I remember spending the better portions of my days making things as I was growing up. I made forts in the woods, cardboard helicopters, puppets out of dry pasta, and, of course, all sorts of LEGO spaceships and characters.
I’m in college now, but every now and again I can't help but build myself a LEGO dinosaur. Old habits die hard and making things is still a large part of how I understand myself. Because of that, the prohibition in the Torah against forming images has often nagged at the back of my mind. Exodus 20:4 says, “you shall not make for yourself a carved image, or any likeness of anything that is in the heaven above, or that is in the earth beneath, or that is in the water under the earth.” With this verse in mind, should I be thinking twice before I build that LEGO velociraptor?
The third commandment is designed to prevent idolatry, not to ban creativity. To understand it as a sort of divine embargo on art is to miss the spirit of the commandment. When approached with a heart of service, the process of making things can be a way for us to reveal the image of God. While Jewish law does place constraints on creating art that consists of a three-dimensional human form, the details of these laws are beyond the scope of this article.
Artists should be more like explorers than creators. When we build, draw, capture, or sculpt, we’re discovering and revealing a corner of God’s handiwork that has never been seen. It’s a marvelous collaboration and a glimpse into the fullness of God’s vast imagination. Understood this way, making things can be almost miraculous. We have the power to turn a dry canvas into a river of fire or fashion a host of dragons from a lump of clay. These little miracles are glimpses into the glory of the New Jerusalem. The Creator has given us windows into the kingdom of heaven if we take the time to discover them with our hands.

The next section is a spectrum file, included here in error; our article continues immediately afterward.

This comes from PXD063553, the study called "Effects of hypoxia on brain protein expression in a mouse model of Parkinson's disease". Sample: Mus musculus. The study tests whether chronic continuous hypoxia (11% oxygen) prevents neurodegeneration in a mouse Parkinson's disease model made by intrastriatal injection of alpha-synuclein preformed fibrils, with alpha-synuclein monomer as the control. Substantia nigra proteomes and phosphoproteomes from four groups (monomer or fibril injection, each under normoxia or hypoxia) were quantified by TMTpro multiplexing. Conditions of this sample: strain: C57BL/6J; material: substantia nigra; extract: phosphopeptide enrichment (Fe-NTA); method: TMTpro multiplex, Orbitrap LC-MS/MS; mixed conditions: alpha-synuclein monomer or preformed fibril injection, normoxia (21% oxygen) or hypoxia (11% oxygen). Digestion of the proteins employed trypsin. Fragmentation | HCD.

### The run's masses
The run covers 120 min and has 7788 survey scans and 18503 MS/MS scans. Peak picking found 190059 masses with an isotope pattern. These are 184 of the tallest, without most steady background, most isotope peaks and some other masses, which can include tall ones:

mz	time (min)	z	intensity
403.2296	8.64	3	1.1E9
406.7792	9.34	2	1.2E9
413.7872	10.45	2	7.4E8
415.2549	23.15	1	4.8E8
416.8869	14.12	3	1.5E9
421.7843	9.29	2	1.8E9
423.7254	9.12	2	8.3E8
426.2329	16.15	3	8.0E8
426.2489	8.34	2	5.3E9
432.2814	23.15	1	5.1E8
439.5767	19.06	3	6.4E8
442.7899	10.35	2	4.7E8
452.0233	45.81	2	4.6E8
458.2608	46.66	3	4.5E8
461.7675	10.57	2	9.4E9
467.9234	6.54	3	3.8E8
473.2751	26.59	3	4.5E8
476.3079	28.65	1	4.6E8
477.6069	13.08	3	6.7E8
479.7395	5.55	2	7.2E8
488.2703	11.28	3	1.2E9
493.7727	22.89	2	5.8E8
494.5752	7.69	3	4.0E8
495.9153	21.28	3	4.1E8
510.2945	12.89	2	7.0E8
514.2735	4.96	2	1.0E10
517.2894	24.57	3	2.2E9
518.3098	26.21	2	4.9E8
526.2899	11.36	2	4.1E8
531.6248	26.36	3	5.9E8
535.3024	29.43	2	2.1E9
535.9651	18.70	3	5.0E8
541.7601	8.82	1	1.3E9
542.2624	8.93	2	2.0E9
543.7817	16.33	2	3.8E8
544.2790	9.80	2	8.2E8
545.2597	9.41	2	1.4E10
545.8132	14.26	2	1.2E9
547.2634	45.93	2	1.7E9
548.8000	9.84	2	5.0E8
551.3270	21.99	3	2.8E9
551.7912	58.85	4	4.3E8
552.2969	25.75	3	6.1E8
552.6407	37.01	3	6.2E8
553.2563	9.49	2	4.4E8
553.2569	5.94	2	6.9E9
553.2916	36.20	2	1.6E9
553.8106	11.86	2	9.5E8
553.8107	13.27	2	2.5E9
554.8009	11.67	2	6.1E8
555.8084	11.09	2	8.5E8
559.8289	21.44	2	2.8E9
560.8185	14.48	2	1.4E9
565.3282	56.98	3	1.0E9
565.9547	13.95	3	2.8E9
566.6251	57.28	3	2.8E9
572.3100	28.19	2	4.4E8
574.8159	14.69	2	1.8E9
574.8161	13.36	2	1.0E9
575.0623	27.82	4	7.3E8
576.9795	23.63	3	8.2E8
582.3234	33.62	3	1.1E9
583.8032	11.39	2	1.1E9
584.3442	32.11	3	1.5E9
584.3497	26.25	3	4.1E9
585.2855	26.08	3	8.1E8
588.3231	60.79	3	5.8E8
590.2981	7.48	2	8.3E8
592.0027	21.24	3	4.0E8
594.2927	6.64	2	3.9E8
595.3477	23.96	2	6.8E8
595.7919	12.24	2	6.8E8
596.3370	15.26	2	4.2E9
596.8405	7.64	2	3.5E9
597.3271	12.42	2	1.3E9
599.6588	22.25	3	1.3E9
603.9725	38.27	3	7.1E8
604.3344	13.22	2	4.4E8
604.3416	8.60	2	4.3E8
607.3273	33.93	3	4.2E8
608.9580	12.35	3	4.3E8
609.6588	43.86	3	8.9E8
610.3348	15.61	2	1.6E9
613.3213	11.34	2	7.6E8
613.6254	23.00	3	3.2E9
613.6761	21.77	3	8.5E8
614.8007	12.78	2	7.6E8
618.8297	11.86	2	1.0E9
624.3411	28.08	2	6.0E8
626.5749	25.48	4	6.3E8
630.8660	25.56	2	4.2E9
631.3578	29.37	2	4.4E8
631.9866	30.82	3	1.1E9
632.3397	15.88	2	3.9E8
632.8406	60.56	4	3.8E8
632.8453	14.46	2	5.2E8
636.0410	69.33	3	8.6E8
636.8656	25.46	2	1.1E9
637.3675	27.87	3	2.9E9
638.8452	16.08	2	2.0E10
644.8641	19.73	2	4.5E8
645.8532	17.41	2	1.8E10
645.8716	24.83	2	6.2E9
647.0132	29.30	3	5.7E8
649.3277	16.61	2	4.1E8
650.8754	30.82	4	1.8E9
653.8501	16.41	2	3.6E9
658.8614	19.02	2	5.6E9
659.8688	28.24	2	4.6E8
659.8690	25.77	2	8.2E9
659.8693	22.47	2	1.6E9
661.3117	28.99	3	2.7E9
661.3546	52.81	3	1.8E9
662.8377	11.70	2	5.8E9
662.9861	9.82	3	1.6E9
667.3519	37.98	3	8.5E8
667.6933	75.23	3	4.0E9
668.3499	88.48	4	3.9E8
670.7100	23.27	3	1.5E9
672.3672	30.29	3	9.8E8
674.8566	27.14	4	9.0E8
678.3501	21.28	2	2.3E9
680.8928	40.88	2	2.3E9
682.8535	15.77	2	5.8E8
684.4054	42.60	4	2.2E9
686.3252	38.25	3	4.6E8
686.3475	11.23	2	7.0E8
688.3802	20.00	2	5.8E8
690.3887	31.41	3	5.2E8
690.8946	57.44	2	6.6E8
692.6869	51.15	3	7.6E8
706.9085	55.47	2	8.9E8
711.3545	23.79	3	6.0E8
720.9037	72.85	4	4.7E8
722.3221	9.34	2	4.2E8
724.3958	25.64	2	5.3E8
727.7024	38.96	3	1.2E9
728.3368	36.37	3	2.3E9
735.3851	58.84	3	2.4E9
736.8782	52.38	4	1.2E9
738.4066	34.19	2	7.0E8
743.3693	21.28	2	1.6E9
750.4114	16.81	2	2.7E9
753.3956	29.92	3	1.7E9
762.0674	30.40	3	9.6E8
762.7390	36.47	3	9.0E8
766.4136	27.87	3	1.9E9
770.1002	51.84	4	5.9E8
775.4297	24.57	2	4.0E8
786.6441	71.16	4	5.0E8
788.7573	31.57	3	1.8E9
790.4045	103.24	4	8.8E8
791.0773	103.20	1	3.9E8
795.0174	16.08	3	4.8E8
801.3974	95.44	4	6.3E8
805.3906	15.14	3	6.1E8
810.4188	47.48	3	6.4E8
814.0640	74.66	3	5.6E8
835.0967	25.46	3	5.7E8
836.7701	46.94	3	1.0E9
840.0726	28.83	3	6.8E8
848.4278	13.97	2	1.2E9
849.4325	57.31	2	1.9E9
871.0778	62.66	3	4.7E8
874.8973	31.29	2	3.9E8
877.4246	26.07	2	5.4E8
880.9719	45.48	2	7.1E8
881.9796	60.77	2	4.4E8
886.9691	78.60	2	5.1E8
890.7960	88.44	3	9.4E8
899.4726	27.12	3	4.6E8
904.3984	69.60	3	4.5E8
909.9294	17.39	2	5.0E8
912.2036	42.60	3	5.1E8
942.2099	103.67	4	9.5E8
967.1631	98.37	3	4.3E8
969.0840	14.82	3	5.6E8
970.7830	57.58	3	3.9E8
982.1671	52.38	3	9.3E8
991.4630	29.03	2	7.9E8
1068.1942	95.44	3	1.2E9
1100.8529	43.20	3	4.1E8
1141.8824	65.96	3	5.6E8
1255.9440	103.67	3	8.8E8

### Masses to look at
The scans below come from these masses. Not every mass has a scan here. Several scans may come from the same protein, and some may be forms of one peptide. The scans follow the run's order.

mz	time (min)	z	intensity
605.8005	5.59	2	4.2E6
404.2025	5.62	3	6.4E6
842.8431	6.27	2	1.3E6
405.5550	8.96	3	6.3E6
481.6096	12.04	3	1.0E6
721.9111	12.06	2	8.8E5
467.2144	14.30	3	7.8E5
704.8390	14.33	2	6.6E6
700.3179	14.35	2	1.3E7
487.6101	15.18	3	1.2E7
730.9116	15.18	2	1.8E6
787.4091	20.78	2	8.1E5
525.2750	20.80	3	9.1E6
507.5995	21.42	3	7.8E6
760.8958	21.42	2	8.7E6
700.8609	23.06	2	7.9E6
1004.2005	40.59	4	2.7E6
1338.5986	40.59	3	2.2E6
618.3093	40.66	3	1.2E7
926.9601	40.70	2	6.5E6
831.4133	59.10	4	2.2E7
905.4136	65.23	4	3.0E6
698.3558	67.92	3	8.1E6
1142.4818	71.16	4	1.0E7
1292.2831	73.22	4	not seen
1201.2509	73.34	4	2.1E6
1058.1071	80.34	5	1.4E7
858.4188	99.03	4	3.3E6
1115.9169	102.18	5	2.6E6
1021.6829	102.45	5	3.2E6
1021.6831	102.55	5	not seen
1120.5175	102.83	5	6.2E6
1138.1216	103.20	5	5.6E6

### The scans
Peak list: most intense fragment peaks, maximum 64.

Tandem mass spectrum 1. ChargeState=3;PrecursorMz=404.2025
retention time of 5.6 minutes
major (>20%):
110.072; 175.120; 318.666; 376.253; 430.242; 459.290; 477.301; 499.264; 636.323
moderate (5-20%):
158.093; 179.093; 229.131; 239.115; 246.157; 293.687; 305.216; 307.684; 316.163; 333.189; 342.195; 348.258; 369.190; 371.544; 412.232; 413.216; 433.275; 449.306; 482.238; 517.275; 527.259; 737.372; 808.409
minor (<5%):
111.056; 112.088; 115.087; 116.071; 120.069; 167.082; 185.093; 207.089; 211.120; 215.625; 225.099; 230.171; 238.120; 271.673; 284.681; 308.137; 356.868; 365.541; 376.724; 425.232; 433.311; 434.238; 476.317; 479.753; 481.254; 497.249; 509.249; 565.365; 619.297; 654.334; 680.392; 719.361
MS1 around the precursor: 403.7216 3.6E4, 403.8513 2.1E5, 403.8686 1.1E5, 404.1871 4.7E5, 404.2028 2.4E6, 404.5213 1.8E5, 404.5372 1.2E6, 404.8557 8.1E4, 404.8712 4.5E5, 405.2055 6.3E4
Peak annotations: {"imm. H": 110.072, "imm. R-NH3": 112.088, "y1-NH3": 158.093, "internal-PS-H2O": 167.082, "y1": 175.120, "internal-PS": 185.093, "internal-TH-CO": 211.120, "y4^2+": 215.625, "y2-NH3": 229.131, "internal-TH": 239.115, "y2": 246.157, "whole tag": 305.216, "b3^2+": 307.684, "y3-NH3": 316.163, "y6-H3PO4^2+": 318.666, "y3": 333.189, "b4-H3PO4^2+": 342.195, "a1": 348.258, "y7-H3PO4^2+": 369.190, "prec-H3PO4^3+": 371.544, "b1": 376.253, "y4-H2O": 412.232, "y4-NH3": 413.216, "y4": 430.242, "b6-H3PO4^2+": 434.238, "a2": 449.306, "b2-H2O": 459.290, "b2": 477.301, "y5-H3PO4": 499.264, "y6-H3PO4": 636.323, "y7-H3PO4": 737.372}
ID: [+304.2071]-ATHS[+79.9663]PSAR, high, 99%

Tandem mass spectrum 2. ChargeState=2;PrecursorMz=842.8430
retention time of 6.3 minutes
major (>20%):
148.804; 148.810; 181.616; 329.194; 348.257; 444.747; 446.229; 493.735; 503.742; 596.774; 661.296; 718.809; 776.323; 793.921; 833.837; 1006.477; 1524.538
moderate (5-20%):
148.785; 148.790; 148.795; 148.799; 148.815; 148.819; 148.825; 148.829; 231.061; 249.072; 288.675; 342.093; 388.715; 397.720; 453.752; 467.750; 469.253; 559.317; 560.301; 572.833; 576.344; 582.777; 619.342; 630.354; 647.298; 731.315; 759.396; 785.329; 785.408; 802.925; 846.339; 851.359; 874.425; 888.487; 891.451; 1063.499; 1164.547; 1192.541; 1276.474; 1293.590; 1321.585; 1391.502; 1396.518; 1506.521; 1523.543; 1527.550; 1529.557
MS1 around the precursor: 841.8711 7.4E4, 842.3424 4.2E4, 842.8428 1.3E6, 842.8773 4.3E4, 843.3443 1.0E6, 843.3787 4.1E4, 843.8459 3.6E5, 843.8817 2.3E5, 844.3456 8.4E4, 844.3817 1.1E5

Genesis says that we are fashioned in God’s image. But how can we bear the image of an invisible God? We can choose to bear God’s image by continuing his work of Creation. We may be created in the image of an invisible God, but we’re also created in the image of a creator God. We’re made to make things. Our work becomes an offering both to God and to the people who experience it.
The young people of the Messianic movement have a unique opportunity and responsibility to shape the future of our community of belief. Part of that responsibility falls to young artists and creators. Ours is a chance to discover glimpses of the Messianic Era in creative ways and to express our understanding of Yeshua, the Torah, and the land and people of Israel. In fulfilling that responsibility with a servant’s heart, we are given the gift of bearing the image of God.